ShipFC project aims to secure a place for ammonia in the future of deep-sea shipping

The ShipFC project, assisted by grant funding from the EU's Research and Innovation program Horizon 2020 under its Fuel Cells and Hydrogen Joint Undertaking (FCH JU) will equip the offshore supply vessel Viking Energy with a 2 MW ammonia fuel cell, allowing it to operate for at least 3000 hours annually on clean fuel.
ShipFC project aims to secure a place for ammonia in the future of deep-sea shipping
Courtesy of NCE Maritime CleanTech

Interest in ammonia-powered fuel cells for the maritime sector is growing, but stakeholders have, as yet, been hesitant to commit to investments in large-scale systems. Following the installation of an ammonia fuel cell on Viking Energy, the project, owned and operated by Eidesvik and on contract to energy major Equinor, will ramp up to qualifying 20 MW fuel cell solutions for ocean going vessels.

“The ultimate goal of the project is to demonstrate the feasibility of ammonia fuel cells for ocean going vessels and long sea voyages” said Dr Michail Cheliotis, Research Associate at the University of Strathclyde, lead partner in the project. “Once the first phase of the project is completed, that’s when the fun starts. The huge difference in scope makes ShipFC much more interesting than just a replication of Viking Energy. The similarities basically end with ammonia, because a 20 MW power plant requires significantly different treatment.”

Cheliotis says that scaling up the project is well within reach, given the prior knowledge of both fuel cells and ammonia as an energy carrier.

The project will consider three replicator vessel types, including a bulk vessel, an offshore construction vessel, and a container ship. The work will involve close cooperation with replicator vessel owners and a thorough examination of vessel requirements. Technical and economic knowledge developed in the Viking Energy pilot will be incorporated in a broader analysis of ammonia in the maritime sector and comparison with other alternative fuels.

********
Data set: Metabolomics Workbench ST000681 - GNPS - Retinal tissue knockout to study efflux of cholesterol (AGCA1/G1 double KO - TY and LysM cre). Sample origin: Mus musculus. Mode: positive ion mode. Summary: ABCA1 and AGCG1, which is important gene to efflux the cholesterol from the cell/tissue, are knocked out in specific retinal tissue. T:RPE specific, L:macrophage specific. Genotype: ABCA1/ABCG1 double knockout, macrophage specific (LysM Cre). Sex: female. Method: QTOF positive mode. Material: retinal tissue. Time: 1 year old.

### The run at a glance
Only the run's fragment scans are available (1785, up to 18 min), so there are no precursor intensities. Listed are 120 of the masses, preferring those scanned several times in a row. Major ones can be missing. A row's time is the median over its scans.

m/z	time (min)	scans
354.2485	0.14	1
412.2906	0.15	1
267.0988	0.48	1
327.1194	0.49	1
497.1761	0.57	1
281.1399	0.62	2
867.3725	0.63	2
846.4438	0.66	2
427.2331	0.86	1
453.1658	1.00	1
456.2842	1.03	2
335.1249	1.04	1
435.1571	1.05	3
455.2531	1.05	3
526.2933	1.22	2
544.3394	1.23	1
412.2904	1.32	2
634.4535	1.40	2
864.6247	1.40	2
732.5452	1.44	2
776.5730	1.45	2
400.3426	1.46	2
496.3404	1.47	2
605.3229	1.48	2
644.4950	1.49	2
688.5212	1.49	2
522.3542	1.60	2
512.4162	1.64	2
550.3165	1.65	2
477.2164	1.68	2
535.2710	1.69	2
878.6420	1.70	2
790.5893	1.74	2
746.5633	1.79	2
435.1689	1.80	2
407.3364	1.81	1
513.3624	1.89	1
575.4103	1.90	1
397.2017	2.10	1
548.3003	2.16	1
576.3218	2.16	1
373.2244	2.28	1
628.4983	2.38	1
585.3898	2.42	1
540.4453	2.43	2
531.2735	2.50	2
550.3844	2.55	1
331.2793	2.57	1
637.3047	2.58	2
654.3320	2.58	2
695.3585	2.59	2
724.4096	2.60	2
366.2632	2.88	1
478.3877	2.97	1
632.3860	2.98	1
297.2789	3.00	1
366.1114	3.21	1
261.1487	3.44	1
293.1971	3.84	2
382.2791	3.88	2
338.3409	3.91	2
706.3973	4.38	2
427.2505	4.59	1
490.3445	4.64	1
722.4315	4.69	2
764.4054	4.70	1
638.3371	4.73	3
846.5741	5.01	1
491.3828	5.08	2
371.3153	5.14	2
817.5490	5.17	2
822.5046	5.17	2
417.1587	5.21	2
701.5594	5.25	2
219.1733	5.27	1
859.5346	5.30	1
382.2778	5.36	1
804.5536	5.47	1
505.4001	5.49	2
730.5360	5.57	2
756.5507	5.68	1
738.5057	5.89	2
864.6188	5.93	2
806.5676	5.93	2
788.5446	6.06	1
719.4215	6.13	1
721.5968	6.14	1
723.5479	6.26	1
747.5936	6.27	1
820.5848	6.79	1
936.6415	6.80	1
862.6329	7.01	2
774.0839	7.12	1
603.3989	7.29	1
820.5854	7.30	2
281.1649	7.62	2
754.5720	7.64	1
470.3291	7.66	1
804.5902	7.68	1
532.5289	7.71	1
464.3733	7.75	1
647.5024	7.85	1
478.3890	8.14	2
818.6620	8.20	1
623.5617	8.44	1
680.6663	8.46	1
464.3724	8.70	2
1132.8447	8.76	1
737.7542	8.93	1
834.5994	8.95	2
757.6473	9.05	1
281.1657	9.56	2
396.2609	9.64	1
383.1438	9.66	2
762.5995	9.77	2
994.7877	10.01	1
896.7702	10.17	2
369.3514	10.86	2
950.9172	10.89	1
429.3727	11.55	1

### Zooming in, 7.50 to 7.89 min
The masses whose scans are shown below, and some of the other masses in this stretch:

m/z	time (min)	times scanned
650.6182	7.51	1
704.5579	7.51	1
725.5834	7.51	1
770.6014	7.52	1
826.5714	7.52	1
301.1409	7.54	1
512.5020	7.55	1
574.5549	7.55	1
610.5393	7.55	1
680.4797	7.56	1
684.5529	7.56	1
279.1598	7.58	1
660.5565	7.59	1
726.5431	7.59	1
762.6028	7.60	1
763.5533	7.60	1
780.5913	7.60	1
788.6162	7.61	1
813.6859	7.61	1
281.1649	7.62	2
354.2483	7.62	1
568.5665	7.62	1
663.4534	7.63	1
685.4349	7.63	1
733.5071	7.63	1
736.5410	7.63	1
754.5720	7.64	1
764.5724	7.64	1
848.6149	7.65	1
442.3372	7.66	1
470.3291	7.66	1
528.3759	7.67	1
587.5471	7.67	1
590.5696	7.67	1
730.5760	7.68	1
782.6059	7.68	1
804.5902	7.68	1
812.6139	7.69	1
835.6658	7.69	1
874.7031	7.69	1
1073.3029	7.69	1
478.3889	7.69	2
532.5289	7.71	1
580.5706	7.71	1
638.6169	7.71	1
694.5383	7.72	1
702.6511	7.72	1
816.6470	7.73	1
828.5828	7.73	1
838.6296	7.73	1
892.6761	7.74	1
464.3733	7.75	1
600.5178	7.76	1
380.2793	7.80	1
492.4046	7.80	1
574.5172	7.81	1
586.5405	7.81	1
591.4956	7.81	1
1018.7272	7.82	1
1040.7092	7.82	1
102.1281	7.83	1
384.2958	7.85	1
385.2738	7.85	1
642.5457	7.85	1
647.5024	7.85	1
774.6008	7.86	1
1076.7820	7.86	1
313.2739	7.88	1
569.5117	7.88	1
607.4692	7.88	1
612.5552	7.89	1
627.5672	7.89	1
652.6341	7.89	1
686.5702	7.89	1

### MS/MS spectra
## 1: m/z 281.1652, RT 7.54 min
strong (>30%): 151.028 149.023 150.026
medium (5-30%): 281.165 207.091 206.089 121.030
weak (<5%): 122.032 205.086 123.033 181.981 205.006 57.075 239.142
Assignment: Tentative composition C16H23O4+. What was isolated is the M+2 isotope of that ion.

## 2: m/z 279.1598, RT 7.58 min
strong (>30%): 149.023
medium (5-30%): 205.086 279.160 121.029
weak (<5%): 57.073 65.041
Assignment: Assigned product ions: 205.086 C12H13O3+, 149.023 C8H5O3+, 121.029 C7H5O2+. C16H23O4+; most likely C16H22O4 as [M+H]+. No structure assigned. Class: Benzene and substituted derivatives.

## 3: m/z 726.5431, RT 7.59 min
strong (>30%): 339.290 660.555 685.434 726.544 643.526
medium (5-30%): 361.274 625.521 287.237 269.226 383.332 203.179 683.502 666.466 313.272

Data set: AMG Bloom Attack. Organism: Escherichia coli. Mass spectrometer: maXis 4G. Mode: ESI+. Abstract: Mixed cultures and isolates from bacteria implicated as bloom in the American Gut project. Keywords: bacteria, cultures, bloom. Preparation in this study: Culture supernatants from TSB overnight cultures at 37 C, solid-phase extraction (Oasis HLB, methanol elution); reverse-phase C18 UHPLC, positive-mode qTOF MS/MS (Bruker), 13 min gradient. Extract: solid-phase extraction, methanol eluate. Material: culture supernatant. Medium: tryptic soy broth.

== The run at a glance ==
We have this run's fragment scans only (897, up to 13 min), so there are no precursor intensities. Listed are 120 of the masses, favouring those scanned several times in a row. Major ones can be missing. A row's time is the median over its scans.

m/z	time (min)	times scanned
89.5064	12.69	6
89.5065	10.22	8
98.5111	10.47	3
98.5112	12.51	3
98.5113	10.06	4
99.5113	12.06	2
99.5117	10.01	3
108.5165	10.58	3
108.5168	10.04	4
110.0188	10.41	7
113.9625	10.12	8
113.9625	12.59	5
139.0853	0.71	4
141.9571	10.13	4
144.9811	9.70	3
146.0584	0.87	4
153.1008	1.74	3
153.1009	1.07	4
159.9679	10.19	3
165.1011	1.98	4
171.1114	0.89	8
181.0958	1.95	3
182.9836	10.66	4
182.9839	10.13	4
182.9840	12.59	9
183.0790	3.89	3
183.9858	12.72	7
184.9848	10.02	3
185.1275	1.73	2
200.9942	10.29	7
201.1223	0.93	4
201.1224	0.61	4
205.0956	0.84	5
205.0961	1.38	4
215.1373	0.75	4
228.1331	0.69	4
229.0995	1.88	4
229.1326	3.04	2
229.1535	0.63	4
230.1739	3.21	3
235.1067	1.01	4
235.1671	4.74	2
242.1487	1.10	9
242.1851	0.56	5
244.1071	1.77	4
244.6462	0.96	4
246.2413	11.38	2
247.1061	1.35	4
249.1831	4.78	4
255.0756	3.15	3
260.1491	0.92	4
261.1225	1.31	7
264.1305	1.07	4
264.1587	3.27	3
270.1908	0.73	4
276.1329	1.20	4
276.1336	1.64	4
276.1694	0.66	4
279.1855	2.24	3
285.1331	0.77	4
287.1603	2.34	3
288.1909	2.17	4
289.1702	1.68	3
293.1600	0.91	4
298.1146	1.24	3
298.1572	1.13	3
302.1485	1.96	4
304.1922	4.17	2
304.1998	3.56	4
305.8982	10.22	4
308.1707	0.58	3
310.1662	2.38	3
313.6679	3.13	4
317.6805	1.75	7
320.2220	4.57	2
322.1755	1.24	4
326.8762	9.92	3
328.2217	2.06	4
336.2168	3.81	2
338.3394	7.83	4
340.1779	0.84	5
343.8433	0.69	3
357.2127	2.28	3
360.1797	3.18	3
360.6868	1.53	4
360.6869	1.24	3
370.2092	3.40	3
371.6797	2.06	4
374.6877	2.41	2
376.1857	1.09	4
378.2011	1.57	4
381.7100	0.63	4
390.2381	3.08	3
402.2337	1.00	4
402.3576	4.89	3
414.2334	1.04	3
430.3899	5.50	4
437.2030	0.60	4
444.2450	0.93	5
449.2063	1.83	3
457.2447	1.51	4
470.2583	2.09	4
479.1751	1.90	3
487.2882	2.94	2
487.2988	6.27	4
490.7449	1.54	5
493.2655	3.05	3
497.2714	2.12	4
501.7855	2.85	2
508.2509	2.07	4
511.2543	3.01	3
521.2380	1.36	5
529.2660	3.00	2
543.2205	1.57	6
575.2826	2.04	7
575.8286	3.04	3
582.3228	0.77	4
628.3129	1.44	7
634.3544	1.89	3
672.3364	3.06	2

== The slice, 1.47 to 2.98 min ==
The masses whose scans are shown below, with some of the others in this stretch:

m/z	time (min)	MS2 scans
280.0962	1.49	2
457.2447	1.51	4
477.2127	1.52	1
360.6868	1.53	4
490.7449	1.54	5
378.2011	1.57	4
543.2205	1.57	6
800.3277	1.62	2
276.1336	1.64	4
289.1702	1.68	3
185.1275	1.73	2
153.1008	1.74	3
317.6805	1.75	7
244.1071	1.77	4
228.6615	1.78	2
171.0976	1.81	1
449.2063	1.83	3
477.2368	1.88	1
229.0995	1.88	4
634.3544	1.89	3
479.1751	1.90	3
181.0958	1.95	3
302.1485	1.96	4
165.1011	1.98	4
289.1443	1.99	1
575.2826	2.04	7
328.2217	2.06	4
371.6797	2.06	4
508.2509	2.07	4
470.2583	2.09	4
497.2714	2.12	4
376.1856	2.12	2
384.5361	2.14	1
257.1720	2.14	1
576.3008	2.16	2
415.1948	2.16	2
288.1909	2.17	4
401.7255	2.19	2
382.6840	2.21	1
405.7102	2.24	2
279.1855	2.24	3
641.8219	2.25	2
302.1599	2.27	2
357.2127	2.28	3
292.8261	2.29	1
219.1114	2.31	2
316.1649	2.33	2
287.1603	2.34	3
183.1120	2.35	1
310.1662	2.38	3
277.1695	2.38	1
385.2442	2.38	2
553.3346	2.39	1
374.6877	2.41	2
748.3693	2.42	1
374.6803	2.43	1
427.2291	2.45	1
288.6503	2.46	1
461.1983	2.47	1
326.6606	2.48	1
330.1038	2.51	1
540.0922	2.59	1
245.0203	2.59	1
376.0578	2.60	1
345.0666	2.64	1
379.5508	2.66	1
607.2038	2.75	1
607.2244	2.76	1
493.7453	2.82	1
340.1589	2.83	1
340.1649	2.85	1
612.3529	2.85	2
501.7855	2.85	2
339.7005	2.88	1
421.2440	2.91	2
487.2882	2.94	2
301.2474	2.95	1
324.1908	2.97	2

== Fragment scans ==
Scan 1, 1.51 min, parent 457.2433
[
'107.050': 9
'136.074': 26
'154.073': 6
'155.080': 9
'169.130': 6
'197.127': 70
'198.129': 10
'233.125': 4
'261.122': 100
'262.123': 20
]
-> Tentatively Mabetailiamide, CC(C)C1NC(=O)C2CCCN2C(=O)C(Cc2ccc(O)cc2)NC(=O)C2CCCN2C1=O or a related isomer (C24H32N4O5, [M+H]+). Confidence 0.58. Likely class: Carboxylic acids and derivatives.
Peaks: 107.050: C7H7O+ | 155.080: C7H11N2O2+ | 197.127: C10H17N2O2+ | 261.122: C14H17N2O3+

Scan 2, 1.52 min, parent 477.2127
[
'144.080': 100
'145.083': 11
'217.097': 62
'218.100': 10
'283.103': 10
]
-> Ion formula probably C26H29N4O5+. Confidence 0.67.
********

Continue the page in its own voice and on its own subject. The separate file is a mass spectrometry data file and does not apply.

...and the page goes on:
“Ammonia presents certain technical challenges, but even though it is corrosive, the safety trade-off between ammonia and hydrogen favors ammonia” added Cheliotis. “It is less explosive, requires less complex storage and transport solutions, and it is a well-known commodity from industry. Based on this experience, the necessary safeguards can be built in. We have seen that liquid ammonia is similar to liquefied gas in the handling process. Industry has a high level of maturity and an excellent track record in handling LNG and LPG, and this experience is proof that it can be done safely. We will be looking at the entire life cycle of ammonia, from production to transport and bunkering. One of the ShipFC partners is a major supplier of ammonia, and we will be working together with them to address these issues.”

Ammonia for fuel cells can be produced with a green profile giving ammonia a positive overall environmental footprint. The efficiency of ammonia in fuel cells is good and fuel cells have favourable characteristics in the configuration of vessels as well.

For additional information:

NCE Maritime CleanTech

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